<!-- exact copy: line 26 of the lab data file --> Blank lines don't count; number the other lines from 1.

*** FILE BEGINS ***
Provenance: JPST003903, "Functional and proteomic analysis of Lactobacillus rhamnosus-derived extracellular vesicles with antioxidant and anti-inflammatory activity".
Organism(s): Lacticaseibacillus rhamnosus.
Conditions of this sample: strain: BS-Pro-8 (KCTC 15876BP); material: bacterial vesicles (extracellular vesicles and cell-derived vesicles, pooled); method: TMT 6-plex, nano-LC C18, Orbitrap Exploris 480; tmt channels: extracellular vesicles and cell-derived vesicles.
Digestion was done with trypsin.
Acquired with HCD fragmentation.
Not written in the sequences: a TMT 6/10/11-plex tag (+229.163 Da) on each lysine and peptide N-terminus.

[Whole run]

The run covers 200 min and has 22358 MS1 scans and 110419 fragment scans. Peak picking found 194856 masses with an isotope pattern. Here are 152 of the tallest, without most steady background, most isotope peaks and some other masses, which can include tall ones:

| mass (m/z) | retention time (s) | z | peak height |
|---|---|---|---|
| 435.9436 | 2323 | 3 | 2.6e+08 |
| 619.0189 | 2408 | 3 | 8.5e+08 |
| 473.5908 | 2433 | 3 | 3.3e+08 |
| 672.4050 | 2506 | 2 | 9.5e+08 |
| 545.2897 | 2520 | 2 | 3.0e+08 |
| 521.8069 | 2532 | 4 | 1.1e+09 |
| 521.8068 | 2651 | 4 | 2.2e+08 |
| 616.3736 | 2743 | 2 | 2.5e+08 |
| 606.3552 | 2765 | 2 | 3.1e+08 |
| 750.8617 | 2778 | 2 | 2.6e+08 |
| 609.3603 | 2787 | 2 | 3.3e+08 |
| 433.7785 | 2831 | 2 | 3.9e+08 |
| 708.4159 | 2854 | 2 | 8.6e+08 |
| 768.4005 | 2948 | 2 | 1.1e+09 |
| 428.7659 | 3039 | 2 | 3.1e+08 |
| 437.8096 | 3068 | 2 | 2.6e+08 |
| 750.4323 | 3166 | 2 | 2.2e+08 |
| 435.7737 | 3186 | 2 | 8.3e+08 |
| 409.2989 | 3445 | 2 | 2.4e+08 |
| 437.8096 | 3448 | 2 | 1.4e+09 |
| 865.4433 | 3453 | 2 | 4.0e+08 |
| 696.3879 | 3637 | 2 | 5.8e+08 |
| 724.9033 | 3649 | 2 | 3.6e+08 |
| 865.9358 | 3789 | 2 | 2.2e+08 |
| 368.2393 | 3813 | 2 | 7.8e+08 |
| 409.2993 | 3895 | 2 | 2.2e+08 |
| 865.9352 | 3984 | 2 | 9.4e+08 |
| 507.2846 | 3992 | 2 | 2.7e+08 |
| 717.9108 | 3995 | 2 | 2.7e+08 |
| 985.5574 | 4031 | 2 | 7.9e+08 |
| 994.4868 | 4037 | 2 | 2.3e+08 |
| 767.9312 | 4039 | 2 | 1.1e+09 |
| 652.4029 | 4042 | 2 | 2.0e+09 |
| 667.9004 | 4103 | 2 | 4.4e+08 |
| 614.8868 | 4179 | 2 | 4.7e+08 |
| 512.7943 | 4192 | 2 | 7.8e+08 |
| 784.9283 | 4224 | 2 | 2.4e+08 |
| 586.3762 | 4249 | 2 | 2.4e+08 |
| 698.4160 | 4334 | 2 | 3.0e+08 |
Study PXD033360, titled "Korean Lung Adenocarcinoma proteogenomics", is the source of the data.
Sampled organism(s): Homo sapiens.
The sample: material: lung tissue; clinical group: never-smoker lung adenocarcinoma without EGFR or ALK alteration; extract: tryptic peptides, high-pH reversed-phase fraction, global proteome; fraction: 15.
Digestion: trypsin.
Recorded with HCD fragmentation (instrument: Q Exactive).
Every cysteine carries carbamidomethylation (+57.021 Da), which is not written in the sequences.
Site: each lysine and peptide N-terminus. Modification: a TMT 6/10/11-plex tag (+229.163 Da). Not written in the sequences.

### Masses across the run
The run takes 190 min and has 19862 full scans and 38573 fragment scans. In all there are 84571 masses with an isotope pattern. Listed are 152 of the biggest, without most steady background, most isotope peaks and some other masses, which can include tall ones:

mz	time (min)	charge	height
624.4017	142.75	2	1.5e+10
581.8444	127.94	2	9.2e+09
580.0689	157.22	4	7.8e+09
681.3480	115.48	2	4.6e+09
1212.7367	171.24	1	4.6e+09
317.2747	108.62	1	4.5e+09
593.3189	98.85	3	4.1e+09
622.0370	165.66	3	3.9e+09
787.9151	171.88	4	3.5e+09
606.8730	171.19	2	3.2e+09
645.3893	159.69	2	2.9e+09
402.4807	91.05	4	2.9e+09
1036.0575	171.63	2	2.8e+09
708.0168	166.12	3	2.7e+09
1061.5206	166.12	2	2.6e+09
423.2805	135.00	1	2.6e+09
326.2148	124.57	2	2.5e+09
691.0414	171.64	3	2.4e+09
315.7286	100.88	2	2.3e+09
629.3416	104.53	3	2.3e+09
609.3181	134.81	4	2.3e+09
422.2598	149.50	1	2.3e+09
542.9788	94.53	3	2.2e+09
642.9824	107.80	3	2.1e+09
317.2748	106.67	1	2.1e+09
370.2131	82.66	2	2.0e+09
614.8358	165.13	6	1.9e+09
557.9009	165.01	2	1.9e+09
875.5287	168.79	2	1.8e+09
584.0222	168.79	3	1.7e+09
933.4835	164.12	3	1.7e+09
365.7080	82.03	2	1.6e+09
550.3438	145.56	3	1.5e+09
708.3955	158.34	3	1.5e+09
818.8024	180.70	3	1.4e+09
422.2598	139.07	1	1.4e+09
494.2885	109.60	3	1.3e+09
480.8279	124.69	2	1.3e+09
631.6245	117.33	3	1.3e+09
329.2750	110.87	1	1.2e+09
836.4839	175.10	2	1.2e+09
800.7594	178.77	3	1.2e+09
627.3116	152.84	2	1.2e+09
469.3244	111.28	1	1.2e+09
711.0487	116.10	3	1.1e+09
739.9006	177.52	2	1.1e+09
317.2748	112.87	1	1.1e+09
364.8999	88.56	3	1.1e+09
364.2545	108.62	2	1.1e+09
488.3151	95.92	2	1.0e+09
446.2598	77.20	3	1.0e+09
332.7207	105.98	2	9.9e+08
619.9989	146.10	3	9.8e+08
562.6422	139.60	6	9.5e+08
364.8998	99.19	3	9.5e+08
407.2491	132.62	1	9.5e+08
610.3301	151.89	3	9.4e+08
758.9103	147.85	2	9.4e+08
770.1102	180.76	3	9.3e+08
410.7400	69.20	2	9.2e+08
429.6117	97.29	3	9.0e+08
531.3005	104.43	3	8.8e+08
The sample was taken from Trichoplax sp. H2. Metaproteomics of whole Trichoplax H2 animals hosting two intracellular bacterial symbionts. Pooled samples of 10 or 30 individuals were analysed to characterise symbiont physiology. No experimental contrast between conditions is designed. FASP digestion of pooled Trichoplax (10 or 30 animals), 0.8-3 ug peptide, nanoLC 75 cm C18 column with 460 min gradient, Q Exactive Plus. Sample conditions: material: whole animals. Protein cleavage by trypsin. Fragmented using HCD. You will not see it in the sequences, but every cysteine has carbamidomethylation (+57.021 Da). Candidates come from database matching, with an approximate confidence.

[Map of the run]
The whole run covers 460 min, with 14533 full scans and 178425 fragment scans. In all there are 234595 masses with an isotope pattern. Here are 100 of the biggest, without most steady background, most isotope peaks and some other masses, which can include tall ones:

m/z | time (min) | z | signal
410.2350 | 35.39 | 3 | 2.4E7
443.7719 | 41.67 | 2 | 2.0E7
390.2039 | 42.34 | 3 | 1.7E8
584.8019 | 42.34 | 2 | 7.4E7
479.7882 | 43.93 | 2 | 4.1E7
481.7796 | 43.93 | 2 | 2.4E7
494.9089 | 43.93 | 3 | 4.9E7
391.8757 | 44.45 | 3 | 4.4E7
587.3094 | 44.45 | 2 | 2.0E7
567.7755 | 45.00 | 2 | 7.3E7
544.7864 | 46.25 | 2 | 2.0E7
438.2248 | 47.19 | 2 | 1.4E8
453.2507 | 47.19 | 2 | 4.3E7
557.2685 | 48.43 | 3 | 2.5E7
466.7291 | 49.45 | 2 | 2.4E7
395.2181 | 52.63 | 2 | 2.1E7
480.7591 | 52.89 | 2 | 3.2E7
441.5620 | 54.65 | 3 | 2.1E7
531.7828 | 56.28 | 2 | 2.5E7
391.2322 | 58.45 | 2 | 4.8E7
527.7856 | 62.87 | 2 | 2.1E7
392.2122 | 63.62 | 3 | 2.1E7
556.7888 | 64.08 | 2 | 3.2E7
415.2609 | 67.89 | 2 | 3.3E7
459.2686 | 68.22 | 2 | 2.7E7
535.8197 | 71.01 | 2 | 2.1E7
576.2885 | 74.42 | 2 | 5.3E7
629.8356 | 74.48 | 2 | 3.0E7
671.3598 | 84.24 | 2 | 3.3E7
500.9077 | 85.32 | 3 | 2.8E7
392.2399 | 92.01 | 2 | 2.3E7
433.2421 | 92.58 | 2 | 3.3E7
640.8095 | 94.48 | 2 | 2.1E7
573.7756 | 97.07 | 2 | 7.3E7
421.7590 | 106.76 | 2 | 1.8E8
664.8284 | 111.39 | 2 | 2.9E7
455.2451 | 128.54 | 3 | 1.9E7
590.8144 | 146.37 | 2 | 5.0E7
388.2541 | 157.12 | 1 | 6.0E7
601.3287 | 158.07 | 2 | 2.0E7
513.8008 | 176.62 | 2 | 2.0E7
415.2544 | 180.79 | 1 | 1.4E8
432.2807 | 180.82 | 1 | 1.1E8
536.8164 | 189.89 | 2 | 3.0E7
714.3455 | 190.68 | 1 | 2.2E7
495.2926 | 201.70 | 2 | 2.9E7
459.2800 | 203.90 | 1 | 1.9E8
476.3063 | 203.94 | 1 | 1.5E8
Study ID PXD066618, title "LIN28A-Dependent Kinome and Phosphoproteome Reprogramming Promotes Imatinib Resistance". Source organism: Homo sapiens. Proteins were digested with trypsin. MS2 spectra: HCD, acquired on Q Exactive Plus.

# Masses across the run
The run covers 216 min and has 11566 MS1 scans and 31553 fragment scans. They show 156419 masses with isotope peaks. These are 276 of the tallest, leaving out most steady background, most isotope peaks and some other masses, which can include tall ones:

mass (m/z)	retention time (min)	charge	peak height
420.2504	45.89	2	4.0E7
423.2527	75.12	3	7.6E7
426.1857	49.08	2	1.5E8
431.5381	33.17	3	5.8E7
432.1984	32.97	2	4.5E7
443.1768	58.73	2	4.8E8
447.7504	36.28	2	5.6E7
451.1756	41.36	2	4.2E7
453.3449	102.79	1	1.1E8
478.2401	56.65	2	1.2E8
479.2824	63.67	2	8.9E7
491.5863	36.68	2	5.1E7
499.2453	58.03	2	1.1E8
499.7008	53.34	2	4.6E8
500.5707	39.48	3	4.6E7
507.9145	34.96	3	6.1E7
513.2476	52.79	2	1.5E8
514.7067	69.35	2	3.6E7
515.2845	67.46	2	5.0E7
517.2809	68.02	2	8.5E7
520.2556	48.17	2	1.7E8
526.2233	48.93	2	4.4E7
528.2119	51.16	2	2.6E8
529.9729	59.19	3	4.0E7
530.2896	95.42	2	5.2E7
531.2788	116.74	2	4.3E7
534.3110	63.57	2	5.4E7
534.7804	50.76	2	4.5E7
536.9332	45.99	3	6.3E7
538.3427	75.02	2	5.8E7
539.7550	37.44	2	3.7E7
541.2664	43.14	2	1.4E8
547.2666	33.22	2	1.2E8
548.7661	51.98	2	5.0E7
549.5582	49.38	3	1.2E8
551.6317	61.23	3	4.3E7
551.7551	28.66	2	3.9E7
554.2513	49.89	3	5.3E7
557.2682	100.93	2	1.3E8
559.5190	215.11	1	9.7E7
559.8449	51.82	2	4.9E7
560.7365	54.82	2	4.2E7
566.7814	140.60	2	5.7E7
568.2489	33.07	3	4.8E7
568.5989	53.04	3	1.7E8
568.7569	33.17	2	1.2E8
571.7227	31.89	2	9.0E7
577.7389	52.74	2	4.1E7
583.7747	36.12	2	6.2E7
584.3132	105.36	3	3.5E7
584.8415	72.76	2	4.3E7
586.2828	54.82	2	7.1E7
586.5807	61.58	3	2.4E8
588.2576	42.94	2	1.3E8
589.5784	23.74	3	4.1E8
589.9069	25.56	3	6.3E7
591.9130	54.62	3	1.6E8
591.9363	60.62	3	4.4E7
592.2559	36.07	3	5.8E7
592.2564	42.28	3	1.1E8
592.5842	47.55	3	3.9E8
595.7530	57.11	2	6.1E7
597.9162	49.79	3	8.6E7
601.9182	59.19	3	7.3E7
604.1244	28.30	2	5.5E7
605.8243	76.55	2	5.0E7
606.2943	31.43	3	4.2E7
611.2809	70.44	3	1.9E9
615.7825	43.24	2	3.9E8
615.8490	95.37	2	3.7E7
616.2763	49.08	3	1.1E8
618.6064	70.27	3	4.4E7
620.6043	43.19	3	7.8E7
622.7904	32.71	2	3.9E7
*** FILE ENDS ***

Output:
| 437.8096 | 3068 | 2 | 2.6e+08 |